“It’s a made-up word,” says Matt Steinke, laughing at the title of his new installation a verb. “But it’s kind of a…philosophical thread that runs through all the work in this exhibition. But it’s… firstly, looking at the verb as an object, as a thing. Allowing some kind of abstract concepts when you have this ability to stand still and read, or develop theories, write books, paint, put them on paper. That kind of idea of stillness – I feel like that’s a very human-centric ability and the real outside world doesn’t behave like that at all.
by Steinke a verb is one of two exhibitions currently on display at Norther-Southern, along with To draw conclusionsa new collection of portraits by artist and photographer Tyeschea West.
Steinke is a sound artist and sculptor, and his new collection includes several of his robotic sound sculptures, which he describes as “a self-contained acoustic musical instrument.”[s].”
“There’s a kind of curatorial approach that I take to a sound installation, where I think about how all the sounds will play together, or be somehow connected to each other in time or synchronized maybe “, explains Steinke. “Or sometimes I anticipate they’ll be out of sync. And in this case, they’re out of sync. They all work together, so they’re all kind of similar sounds, maybe, in some ways. They share enough similarities to work together. But I think of this exhibit more like the kind of scuba diving or snorkeling experience, where you kind of climb up, zoom in on an object or an aspect of an installation , and then you zoom out and move around in different parts of this. It’s really an experience.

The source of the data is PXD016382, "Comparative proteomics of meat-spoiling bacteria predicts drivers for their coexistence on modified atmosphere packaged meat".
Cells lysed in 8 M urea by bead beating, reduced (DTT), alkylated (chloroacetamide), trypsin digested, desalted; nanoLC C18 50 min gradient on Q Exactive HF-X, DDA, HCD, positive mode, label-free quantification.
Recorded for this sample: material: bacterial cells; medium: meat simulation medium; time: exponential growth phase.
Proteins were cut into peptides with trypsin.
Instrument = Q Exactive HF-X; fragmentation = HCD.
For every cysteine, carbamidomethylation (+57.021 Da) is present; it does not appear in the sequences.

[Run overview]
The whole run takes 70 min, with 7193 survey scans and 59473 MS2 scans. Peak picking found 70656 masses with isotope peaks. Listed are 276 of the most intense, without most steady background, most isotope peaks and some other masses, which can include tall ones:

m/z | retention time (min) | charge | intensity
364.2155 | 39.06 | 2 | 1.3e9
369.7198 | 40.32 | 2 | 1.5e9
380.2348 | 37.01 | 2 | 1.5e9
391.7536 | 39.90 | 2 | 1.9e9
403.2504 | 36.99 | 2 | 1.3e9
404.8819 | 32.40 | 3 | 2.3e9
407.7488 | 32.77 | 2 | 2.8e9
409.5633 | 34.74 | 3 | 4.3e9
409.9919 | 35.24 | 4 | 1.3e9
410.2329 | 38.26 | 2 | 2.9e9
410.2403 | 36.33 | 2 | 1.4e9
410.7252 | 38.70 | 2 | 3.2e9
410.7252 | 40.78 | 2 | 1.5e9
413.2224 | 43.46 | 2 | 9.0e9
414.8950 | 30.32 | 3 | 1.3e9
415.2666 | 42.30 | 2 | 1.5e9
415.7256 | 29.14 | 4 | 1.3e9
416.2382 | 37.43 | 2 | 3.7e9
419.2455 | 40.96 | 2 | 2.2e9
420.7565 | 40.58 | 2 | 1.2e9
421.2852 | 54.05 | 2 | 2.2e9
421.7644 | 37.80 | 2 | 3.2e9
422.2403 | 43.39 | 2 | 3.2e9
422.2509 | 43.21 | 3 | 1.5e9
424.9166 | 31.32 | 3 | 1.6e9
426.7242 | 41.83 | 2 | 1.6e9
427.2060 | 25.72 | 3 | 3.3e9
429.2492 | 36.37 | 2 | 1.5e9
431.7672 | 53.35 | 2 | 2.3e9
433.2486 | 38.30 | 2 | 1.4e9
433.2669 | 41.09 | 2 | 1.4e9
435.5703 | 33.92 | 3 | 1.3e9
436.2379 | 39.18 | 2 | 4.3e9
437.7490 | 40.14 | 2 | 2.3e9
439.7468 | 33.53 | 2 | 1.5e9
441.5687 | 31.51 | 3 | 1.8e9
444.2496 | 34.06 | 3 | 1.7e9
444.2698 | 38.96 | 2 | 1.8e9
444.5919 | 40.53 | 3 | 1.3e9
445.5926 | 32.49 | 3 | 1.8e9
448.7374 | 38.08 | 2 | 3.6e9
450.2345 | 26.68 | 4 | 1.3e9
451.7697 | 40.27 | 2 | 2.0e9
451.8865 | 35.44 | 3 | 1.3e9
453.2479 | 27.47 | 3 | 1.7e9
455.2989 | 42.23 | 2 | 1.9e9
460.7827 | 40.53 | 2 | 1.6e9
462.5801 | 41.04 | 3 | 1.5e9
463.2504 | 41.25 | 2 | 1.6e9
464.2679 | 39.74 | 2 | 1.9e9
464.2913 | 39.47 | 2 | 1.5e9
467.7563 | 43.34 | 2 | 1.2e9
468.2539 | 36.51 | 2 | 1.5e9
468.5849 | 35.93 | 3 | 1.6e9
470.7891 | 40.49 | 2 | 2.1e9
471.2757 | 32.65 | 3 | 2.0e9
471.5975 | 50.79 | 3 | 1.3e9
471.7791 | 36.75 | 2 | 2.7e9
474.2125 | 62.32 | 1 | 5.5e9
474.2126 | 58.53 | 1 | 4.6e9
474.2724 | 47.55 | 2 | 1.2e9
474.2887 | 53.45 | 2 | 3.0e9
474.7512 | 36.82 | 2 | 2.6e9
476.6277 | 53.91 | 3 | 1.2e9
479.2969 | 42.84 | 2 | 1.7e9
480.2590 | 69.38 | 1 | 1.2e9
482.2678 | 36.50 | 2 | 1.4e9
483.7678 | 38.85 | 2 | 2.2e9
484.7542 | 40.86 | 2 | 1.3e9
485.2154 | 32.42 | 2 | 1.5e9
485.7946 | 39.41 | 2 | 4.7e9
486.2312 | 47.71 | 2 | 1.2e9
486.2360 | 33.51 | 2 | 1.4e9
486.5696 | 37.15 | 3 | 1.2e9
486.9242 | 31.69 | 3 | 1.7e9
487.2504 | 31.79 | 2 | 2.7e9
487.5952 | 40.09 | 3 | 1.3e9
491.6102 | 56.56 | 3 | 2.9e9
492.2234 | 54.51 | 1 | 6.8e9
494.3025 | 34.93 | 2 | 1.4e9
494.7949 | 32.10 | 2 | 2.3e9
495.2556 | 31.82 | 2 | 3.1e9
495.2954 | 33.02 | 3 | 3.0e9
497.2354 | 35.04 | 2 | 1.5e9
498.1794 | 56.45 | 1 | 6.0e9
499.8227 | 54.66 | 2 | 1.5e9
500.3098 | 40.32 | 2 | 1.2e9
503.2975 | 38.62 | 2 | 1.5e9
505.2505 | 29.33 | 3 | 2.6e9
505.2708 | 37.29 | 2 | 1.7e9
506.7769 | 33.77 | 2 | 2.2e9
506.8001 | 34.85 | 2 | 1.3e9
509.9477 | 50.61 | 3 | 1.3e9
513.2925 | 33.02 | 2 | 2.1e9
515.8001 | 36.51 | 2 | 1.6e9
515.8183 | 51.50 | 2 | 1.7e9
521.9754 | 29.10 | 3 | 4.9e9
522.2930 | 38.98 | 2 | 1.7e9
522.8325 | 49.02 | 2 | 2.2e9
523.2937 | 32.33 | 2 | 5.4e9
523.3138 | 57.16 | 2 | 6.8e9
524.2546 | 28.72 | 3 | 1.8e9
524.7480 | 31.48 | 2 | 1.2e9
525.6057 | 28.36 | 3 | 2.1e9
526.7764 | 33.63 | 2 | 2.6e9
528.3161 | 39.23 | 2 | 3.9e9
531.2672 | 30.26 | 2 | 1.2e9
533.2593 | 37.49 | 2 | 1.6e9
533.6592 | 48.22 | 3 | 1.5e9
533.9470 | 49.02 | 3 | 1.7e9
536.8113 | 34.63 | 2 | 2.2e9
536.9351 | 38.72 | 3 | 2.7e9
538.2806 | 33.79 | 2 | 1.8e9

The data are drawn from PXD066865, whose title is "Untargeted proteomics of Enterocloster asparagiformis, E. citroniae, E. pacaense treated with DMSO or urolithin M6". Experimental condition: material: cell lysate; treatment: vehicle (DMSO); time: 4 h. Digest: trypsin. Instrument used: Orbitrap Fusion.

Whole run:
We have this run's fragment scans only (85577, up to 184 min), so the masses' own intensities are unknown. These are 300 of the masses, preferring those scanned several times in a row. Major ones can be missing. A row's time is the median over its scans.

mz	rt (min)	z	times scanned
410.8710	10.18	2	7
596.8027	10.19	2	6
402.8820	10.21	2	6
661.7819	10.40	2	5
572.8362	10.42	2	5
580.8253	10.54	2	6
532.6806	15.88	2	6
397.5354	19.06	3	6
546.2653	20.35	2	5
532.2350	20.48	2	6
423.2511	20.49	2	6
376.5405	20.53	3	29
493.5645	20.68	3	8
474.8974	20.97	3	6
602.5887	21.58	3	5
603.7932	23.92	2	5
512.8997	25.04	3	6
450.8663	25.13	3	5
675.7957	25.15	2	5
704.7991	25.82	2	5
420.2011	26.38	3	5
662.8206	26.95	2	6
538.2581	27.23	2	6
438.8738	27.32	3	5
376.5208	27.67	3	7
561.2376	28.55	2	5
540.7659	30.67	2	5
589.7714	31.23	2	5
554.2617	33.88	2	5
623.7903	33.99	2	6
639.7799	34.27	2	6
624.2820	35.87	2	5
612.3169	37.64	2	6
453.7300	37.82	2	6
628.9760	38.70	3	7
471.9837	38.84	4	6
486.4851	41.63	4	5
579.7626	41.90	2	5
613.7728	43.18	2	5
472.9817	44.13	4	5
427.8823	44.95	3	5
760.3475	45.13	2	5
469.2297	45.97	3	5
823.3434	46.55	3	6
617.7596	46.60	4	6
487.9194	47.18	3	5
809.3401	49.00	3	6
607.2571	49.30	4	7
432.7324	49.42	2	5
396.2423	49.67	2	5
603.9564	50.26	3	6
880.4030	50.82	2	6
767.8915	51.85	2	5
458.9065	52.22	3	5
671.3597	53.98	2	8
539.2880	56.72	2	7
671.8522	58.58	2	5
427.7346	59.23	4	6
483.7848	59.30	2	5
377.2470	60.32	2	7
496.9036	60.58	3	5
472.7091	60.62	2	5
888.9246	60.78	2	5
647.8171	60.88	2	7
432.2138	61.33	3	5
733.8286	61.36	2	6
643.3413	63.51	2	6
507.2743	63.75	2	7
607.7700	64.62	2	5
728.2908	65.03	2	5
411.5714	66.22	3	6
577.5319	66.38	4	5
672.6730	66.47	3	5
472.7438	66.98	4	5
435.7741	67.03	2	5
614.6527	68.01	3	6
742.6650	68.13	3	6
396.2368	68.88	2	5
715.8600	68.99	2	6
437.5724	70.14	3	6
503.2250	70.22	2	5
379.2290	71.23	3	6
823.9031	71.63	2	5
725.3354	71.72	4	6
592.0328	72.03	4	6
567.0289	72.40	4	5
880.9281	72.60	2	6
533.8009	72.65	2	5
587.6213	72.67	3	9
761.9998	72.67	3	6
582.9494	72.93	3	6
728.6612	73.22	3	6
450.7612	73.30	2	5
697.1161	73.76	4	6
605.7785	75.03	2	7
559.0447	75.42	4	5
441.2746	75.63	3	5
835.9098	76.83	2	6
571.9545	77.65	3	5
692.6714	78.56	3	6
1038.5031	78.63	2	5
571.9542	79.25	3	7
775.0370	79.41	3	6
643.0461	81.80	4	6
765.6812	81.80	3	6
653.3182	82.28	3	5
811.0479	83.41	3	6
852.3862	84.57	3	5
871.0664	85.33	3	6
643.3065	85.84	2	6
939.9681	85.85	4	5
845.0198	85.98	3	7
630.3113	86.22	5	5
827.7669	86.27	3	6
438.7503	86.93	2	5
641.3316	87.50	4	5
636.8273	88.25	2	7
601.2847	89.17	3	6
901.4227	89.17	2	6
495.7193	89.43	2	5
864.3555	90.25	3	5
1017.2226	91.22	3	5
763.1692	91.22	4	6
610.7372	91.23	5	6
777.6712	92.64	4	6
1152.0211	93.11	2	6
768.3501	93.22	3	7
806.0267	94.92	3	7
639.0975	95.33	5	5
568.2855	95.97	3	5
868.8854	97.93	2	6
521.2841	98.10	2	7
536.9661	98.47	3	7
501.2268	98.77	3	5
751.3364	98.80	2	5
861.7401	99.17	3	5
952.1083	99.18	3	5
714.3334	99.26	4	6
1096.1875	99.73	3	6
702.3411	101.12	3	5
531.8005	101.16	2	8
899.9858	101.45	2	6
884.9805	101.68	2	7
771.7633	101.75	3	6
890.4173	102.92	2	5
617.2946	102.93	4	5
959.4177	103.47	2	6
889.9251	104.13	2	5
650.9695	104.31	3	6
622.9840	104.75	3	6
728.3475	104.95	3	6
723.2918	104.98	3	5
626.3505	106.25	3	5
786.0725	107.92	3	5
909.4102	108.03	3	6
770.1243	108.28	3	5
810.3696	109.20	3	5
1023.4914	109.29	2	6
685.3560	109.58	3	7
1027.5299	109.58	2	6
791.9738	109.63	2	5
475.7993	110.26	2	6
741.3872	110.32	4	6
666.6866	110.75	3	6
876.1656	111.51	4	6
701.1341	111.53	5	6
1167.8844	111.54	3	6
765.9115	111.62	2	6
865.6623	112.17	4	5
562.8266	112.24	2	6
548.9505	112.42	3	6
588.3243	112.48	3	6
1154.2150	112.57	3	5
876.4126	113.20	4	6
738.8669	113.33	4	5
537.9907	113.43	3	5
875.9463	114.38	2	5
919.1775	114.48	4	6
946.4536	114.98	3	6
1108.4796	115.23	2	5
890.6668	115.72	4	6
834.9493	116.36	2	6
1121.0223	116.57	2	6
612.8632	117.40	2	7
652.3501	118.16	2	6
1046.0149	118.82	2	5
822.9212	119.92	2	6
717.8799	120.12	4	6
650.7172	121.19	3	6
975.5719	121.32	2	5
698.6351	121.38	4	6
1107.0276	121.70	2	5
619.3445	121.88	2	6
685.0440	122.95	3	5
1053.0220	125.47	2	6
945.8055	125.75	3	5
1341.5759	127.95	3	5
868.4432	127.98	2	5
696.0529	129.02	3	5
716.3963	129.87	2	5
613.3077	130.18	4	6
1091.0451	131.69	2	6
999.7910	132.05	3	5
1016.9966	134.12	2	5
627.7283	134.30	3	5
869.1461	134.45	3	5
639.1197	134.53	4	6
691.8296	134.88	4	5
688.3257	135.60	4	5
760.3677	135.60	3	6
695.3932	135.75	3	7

The collection is like a community of creatures that inhabit the same ecosystem, Steinke says; they are different and distinct from each other but peacefully coexist.
In the back gallery of the North-South, you will find a different and distinct exhibition that coexists peacefully with non•verb: Tyeschea West To draw conclusions, a new collection of portraits that combines his talents as a photographer and a painter. “I love portraits and people,” West says. “And I really wanted to do more than just be behind the camera and I really wanted to use my hands in that process. I wanted to do that with the idea of introducing layers and depth to a person, so it was basically my inspiration for this work.
“I feel like people are messy,” West says. “And there are so many layers and so many things going on that inform them and motivate them. It’s just a mix of things, and I just wanted to reflect that in the rooms with the abstract paintings…on the lower level.
West’s work not only captures a subject’s exterior, but also a part of their inner life. “People are very complicated, and there are very subtle things and very obvious things,” she says. “And mixing those things together, blending, but also having different layers to be able to see those things – I just really wanted to try to create that kind of experience with the viewer.”
Some of the portraits are of people in West’s life and some are amalgamations meant to represent the emotions and feelings she wanted to capture. “It was an exercise in trying to put myself in someone else’s shoes,” she says. “You know, the whole idea of empathy, which is a big part of my art and my mission with my art. I feel like I still have some work to do with that, to be more compassionate and understanding, and so being able to try to get into someone else’s mind and what they would like to say and what they would like to express and their perspective on things that I don’t really know… J really wanted to try to explore that.
‘un•verb’ and ‘Drawing Conclusions’ are currently on display at the Northern-Southern Gallery. ‘un•verb’ lasts until June 12 and ‘Drawing Conclusions’ lasts until June 18.